My English teacher is offering extra credit to read 1984 by George Orwell.  I was wondering if it was worth reading? Is it worth reading?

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mwestwood eNotes educator | Certified Educator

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I agree witih #7.  Recently, Glenn Beck asked a renowned journalist if we are living in not "1984", but "Brave New World."  The journalist affirmed that we are in "Brave New World" and have surpassed much of "1984." At any rate, allusions are frequently made to these two novels.

In "1984" the main character writes in his diary and is guilty of "thought crime."  How often do people look over their shoulders before speaking or whisper their thoughts lest someone overhear them and report them for being politically incorrect or subversive, etc.?  How close are we, then, to "1984's" "thought...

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frizzyperm | Student

Response to #5 - Just to clarify, Hitler created a totalitarian Fascist regime (right wing) to destroy Stalin's totalitarian Communist regime (left wing.)  These extreme ideologies curiously both created totalitarian states; the crux of WWII was the clash of Fascism vs. Communism.  1984 should be read by anyone wishing to help the world avoid the newest, greatest threat, that of a totalitarian technical state.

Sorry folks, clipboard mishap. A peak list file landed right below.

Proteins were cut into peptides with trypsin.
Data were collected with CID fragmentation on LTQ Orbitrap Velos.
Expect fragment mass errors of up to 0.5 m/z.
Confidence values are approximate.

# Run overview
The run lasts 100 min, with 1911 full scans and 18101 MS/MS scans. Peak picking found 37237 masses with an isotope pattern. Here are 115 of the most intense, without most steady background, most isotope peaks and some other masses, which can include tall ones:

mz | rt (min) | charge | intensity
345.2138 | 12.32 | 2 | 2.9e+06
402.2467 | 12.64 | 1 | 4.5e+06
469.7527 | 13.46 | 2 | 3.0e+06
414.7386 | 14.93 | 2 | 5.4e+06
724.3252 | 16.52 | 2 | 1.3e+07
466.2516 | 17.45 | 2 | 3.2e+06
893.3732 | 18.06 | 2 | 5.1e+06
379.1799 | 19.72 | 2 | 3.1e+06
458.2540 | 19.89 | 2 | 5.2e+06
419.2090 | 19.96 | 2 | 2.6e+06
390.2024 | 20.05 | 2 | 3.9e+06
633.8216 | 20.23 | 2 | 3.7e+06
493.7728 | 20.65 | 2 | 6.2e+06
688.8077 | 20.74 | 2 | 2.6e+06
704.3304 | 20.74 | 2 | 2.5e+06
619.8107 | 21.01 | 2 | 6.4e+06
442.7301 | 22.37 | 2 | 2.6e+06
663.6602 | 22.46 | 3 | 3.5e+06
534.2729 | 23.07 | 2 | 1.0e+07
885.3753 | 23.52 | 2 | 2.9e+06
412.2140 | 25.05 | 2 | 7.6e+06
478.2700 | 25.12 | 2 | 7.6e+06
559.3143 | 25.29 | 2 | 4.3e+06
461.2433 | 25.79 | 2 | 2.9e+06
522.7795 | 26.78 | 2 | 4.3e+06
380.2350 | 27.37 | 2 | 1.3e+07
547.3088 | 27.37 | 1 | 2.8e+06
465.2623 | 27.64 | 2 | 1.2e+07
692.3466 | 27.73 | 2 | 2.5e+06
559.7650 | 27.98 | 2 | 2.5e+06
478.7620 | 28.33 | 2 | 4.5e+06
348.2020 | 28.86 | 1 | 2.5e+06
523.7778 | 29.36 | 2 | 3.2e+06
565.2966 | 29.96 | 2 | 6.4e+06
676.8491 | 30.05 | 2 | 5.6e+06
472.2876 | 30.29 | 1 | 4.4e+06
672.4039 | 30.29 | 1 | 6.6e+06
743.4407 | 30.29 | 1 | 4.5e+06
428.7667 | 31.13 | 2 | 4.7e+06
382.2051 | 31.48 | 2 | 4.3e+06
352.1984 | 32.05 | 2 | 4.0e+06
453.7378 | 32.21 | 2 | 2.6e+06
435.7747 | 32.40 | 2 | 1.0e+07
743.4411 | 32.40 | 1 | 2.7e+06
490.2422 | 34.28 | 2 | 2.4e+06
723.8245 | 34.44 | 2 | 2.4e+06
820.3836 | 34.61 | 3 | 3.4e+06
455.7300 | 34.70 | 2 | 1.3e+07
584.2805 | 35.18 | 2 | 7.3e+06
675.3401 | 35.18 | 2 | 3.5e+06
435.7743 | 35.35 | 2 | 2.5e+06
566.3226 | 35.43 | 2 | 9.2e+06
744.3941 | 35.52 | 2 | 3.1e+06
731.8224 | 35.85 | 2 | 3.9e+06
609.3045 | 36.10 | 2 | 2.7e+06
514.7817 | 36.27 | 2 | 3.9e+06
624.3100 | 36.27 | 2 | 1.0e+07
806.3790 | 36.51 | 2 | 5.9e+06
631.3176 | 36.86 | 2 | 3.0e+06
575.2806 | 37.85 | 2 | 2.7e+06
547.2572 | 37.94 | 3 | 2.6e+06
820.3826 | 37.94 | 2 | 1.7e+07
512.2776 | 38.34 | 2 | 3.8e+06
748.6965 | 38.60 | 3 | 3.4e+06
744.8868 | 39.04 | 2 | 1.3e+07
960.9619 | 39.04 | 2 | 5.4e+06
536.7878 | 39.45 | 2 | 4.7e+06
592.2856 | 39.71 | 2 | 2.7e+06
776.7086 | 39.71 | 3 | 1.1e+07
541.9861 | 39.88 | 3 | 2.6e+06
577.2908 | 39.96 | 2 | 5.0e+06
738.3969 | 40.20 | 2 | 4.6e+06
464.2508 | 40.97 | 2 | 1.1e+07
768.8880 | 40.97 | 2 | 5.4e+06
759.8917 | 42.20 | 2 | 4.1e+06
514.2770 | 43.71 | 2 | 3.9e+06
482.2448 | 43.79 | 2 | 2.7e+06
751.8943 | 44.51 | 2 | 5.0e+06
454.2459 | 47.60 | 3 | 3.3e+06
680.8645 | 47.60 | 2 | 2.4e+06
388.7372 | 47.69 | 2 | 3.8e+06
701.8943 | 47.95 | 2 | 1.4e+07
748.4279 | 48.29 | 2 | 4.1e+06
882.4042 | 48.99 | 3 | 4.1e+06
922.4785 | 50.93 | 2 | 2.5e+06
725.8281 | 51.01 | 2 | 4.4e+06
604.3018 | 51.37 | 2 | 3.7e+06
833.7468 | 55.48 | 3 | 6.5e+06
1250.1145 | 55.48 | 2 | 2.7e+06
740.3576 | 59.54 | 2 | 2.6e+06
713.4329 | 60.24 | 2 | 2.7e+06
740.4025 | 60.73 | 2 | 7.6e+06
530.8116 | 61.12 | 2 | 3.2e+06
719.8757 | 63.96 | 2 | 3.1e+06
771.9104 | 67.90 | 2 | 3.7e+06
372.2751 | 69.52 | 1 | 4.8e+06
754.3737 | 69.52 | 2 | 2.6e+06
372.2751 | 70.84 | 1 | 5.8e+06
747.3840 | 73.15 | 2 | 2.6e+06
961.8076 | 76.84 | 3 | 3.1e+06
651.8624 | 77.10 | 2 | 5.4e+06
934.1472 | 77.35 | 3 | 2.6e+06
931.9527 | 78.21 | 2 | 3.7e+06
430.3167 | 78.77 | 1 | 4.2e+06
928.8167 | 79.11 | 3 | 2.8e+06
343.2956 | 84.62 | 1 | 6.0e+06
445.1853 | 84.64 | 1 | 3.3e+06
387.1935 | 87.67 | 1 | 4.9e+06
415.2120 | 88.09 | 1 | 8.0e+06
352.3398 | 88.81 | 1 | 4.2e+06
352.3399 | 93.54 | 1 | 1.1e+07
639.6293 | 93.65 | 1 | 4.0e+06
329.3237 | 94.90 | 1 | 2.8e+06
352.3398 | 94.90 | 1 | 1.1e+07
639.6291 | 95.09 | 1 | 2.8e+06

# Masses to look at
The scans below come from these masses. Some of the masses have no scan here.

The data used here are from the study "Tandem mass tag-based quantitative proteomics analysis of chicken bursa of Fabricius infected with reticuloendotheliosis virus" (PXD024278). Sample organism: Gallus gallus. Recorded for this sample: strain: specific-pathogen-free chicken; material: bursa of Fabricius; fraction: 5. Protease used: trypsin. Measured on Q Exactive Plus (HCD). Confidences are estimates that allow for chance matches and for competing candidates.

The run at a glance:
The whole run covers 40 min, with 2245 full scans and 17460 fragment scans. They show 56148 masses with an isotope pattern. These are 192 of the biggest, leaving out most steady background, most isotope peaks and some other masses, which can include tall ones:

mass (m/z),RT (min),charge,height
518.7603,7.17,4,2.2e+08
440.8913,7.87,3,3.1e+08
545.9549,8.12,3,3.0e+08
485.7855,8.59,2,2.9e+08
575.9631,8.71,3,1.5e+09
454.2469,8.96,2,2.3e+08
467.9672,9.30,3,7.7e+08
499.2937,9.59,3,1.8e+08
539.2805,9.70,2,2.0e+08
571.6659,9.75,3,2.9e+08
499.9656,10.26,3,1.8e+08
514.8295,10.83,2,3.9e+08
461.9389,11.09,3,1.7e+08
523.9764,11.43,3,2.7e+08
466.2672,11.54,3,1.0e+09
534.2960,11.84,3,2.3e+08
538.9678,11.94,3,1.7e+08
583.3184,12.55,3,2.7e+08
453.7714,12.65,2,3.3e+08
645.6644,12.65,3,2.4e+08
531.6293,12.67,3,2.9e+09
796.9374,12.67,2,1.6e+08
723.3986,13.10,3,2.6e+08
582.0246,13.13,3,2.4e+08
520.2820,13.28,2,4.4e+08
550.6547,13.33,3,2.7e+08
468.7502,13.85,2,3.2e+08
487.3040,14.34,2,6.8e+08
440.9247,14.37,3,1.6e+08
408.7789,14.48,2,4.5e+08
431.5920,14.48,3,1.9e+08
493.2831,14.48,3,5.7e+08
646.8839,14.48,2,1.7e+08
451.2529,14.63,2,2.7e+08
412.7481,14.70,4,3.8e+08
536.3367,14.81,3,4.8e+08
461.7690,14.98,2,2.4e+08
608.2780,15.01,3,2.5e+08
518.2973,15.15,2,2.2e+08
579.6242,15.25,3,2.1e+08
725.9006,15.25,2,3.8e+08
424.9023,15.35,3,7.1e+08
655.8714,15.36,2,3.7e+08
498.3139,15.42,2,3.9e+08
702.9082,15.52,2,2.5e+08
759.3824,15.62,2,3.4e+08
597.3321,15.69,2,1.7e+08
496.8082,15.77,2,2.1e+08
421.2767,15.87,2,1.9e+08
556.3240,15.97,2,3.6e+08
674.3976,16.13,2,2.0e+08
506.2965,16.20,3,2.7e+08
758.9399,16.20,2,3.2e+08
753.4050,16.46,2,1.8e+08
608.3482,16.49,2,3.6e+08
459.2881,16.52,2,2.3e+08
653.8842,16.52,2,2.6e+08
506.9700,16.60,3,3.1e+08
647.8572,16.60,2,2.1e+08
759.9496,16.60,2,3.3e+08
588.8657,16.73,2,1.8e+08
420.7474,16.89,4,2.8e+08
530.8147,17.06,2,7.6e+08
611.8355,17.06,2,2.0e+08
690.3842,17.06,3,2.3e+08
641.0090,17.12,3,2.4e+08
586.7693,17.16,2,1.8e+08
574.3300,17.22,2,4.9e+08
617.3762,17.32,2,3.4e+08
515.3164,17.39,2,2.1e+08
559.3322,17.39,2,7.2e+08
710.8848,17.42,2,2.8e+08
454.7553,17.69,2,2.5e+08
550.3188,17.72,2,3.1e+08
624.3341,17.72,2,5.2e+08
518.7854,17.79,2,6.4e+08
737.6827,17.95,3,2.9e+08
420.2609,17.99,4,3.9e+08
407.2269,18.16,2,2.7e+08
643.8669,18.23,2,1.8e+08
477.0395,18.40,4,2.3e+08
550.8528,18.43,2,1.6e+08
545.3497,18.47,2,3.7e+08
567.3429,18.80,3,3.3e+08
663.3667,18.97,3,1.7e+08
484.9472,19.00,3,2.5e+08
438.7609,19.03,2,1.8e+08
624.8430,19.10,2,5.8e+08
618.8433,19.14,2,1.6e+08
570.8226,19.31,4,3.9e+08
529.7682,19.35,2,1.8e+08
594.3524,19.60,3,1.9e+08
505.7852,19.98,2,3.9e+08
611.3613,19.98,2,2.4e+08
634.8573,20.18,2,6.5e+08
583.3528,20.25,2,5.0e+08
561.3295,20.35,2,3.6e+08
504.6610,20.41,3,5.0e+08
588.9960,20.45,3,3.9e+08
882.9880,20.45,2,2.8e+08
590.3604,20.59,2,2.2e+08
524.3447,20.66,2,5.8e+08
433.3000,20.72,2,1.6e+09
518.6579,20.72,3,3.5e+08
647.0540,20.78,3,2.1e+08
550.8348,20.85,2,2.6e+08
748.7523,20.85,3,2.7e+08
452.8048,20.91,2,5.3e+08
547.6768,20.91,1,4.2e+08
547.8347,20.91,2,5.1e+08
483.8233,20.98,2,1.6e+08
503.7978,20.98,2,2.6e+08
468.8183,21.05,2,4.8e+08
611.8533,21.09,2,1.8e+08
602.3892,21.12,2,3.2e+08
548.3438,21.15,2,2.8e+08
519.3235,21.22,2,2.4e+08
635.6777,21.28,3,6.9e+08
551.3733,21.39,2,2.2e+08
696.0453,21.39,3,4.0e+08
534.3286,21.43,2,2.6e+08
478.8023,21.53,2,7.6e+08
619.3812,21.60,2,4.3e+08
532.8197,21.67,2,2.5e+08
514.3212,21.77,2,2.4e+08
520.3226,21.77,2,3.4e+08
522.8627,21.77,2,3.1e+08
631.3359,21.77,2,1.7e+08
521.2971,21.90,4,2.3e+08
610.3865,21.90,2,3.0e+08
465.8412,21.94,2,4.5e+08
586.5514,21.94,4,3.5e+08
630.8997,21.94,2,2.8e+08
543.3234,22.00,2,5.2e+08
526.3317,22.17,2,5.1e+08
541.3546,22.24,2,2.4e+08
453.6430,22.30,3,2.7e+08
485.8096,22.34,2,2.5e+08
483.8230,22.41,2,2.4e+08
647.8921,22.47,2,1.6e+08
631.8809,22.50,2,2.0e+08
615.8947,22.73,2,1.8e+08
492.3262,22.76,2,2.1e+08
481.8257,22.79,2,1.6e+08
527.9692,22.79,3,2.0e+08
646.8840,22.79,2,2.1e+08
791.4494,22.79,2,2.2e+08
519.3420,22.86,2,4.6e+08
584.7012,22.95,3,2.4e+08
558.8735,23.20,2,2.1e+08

Are we currently facing a potentially greater threat to personal freedom than during Stalinism or Fascism? Theoretically I suppose it is possible, but I think your claim is a bit exaggerated. You could stand outside The Whitehouse, right now, and wave a big banner saying, "Beware the crypto-dictatorship" and shout anything you like about the government and go home and sleep safely in your bed. (Maybe if you continued this for days you'd get briefly investigated to ensure you're not connected to known violent groups but you would retain your liberty.)

Stand in Red Square in 1950 and declaim against Stalin or stand on Unter Den Linden in Berlin in 1940 and criticise Hitler. How many minutes of criticism would you be able to shout before the state-police drag you into the back of a van and take you away (beyond the reach of the justice system or media) to be interrogated, tortured and killed? And how much danger would your brief outburst bring to your colleagues, family and friends?

1984 records the terrifying nature of totalitarian brutality and tries to help us guard against it by teaching us to recognise it. While capitalism and modern technology have the theoretical potential for dictatorship, the fact we are having this discussion suggests your comparison is a little melodramatic and that we shouldn't cheapen their suffering in order to dramatise ours.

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international684 | Student

Actually if you have seen V for Vendetta my students tell me it is very similar. 

My teacher is going to show my class V for Vendetta. Right now she is showing us the Matrix beacause that is showing a Dystopia where technology is in control.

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